HMRC have reported that approximately 188,000 people have accessed their pension savings since April 2015, and that the average amount withdrawn has been £18,600. A quick calculation gives an amount of close to £3.5 billion transferred out of pension pots and back into the UK economy.
The way that people are choosing to access their pension is changing too. Previously the most popular way of accessing pension pots, partly because it was the only option for many, annuities were purchased by just 13% of people. Drawdown schemes were taken up by 30%, whilst the most popular was the uncrystallised funds pension lump sum (UFPLS) – which allows the investor to withdraw from their pension savings directly, which 34% of people opted for.
That the UFPLS method has been chosen most often may be an indicator that some are hastily accessing their pension pot without seeking financial advice beforehand. Whilst the attraction of a straightforward withdrawal is obvious, there are some potentially negative factors to consider as well. The UFPLS approach lets you take several lump sums, and 25% of each is tax free.
However, as you are withdrawing from your existing pension pot designed to build up your savings, it may not be structured in the right way to provide an income. A drawdown scheme meanwhile is designed for generating regular income, and so would most probably be a better alternative to last for the long term. Both UFPLS and drawdown have the drawback of depletion if the stock market performs poorly. An annuity doesn’t have the same flexibility, but does guarantee a secured lifetime income.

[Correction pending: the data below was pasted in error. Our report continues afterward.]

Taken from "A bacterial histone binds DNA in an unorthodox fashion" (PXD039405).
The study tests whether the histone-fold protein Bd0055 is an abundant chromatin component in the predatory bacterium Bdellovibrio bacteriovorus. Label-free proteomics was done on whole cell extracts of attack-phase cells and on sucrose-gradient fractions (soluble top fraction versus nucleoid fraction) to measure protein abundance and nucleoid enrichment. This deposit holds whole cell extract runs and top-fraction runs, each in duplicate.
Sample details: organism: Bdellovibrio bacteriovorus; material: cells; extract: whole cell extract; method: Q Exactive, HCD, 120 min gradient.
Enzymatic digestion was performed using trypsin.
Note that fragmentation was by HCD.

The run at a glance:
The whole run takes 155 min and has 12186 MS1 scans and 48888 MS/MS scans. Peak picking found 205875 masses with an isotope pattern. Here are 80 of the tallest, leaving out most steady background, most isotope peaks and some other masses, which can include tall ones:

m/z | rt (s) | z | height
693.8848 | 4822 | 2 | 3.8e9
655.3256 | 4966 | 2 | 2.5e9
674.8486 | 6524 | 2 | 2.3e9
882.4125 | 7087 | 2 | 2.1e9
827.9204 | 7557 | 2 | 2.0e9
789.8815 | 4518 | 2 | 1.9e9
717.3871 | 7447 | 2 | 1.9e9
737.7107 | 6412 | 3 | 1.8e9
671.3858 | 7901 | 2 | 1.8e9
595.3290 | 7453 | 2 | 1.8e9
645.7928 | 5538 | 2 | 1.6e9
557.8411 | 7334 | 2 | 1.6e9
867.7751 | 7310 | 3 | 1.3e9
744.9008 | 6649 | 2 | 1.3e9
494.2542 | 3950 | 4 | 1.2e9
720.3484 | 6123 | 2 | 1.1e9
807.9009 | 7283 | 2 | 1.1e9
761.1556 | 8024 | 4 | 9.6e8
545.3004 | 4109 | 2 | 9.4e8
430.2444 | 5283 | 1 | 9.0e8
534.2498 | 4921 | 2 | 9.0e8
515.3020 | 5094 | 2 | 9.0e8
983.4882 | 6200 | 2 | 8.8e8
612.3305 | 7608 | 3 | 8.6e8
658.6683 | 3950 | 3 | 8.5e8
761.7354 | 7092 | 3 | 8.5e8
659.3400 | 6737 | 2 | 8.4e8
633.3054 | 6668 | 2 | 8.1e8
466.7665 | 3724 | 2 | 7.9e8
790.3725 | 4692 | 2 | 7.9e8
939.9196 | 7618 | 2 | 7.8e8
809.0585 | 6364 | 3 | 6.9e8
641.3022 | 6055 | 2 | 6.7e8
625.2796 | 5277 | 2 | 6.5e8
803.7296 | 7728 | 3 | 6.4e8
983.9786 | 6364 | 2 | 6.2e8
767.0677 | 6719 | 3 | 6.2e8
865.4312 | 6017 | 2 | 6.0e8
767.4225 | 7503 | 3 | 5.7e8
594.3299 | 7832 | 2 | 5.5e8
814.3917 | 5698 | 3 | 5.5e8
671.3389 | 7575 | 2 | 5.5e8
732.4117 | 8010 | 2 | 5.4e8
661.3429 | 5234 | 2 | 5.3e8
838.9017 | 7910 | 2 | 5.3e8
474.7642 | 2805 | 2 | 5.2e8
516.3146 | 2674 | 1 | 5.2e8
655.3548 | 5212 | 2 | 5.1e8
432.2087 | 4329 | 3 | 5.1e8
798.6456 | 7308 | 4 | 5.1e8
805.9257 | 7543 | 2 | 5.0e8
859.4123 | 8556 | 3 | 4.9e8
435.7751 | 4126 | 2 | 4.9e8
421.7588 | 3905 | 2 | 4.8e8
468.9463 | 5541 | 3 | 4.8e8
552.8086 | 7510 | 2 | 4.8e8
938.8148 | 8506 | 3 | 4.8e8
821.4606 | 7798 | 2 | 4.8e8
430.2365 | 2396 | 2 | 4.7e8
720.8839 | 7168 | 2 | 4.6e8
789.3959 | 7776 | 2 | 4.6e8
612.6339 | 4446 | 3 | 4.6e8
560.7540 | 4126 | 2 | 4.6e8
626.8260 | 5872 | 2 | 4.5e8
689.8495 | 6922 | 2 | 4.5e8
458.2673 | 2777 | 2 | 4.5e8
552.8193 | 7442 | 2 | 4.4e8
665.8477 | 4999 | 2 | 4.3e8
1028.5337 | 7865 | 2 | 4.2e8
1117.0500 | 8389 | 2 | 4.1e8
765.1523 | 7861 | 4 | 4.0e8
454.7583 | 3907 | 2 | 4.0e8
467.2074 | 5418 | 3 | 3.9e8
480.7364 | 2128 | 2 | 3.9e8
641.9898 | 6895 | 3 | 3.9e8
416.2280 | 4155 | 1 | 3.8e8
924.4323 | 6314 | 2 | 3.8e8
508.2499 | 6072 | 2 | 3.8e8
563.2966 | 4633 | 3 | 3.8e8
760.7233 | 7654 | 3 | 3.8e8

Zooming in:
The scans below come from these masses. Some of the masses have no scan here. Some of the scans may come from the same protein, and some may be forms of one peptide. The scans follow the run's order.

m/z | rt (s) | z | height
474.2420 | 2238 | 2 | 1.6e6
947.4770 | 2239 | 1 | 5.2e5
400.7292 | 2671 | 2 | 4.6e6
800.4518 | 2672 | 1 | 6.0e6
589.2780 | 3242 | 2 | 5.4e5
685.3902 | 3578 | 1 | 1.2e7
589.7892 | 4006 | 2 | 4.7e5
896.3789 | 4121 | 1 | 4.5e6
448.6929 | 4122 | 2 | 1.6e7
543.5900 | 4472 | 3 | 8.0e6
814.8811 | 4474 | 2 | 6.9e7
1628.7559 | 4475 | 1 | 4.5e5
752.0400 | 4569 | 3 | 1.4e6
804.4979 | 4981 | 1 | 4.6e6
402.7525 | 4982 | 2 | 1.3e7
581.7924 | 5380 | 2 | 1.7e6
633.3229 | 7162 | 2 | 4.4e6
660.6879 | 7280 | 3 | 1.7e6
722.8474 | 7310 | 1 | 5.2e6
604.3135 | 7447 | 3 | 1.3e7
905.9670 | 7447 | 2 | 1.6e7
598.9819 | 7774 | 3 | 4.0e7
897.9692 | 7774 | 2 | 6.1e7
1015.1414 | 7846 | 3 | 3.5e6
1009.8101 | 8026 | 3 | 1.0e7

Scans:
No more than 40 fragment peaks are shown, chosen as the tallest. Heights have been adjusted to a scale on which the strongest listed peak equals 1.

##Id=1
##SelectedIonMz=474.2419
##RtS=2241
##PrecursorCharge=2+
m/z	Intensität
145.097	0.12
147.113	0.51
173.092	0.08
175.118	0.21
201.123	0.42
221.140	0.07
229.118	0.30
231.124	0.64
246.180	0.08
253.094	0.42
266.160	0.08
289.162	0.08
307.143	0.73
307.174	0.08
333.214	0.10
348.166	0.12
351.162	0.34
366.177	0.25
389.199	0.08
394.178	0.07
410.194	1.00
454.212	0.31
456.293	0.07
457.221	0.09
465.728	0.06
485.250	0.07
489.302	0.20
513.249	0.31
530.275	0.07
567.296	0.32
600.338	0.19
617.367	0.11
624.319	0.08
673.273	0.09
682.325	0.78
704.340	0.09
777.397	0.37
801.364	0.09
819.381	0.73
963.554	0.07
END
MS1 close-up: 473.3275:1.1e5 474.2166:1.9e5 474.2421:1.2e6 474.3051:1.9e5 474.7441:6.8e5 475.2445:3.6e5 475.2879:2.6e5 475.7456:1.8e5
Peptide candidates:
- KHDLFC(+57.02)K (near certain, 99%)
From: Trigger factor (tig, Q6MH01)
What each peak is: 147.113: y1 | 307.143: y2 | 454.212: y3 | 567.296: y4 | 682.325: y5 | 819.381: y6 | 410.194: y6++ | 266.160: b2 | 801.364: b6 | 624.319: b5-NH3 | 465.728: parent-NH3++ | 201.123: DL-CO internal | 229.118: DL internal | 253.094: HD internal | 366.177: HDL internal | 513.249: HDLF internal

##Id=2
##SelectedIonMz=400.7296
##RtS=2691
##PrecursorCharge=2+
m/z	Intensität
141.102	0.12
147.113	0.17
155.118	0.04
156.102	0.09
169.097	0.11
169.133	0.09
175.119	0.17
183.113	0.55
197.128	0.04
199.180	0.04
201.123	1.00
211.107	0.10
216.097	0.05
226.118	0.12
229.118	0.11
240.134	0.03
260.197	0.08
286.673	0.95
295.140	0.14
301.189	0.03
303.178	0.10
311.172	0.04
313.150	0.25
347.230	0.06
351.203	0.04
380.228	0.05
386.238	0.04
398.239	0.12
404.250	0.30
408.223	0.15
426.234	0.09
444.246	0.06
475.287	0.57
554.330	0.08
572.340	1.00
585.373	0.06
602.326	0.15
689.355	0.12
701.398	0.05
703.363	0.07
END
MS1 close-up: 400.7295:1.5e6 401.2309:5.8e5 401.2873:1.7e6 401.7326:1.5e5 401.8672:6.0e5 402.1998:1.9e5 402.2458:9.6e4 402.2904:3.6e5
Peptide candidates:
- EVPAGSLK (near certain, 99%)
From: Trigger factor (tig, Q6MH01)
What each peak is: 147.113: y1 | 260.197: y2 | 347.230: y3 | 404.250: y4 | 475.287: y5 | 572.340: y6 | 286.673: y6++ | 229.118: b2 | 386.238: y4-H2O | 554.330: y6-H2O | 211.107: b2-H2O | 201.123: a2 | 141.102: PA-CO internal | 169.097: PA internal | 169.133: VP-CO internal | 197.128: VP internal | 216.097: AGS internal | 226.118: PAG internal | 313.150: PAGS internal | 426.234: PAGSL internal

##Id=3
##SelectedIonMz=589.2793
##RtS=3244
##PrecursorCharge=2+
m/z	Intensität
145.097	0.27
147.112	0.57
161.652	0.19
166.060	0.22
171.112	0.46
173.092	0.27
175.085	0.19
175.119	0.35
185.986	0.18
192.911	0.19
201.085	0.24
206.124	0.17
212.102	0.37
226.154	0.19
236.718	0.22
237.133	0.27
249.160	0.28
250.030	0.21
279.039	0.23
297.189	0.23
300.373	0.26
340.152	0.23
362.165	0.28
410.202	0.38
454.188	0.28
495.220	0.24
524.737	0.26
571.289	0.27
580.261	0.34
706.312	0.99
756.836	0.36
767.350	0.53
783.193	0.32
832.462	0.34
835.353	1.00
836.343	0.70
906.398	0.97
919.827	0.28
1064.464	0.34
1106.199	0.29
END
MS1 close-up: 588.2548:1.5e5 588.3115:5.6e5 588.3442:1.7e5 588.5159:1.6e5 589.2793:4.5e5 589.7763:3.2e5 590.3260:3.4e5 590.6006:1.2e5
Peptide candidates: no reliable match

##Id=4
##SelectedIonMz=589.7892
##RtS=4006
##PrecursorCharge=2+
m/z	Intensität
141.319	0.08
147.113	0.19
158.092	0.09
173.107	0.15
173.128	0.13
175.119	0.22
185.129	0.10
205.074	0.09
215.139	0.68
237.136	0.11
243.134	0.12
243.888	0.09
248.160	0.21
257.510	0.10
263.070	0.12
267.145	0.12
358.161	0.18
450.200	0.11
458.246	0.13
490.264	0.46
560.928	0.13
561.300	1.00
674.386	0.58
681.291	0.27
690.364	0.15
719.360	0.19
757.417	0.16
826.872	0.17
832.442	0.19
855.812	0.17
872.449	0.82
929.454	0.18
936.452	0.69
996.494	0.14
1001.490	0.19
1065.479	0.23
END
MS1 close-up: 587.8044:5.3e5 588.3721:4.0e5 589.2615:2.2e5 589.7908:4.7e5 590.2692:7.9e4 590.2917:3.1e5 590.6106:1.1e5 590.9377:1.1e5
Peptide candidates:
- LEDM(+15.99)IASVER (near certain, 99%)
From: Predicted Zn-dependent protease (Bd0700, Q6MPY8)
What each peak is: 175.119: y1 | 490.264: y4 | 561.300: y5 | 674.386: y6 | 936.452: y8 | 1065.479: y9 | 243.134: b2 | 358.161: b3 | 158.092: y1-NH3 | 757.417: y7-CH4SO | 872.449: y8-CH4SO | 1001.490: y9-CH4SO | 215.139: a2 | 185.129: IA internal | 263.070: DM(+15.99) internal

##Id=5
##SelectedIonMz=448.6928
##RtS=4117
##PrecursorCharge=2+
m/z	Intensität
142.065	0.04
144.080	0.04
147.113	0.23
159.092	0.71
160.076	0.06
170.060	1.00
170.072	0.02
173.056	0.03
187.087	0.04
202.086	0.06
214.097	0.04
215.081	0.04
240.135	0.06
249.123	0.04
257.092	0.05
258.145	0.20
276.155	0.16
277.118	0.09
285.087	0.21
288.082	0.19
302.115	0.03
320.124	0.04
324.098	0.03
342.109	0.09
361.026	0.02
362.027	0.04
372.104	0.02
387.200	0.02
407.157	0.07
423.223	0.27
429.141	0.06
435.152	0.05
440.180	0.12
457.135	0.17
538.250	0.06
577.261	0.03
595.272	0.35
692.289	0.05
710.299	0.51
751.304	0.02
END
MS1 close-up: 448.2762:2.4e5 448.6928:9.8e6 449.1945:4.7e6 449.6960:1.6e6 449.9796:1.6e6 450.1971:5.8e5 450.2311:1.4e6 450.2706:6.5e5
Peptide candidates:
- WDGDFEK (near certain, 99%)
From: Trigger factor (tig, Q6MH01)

Even though annuities suffered a serious drop in popularity immediately after the pension freedoms came into effect, they have made something of a comeback. With 21,200 annuities sold in comparison to 19,700 drawdown schemes at the close of 2015, the numbers suggest annuities have overtaken drawdowns in popularity.
Perhaps of greatest concern is the reasons pension pots are being accessed. One in five people who made a withdrawal from their pension in 2015 said it was at least partially to pay off debts. Whilst debt management is always a good idea, doing so at the expense of saving for your retirement could be regretted later in life.
Whether you’ve accessed your pension through the new freedom to do so or not, now is a good time to get some advice on your next move regarding your pension pot. Any decision – even if it’s to leave things as they are – should always be taken after proper financial counsel.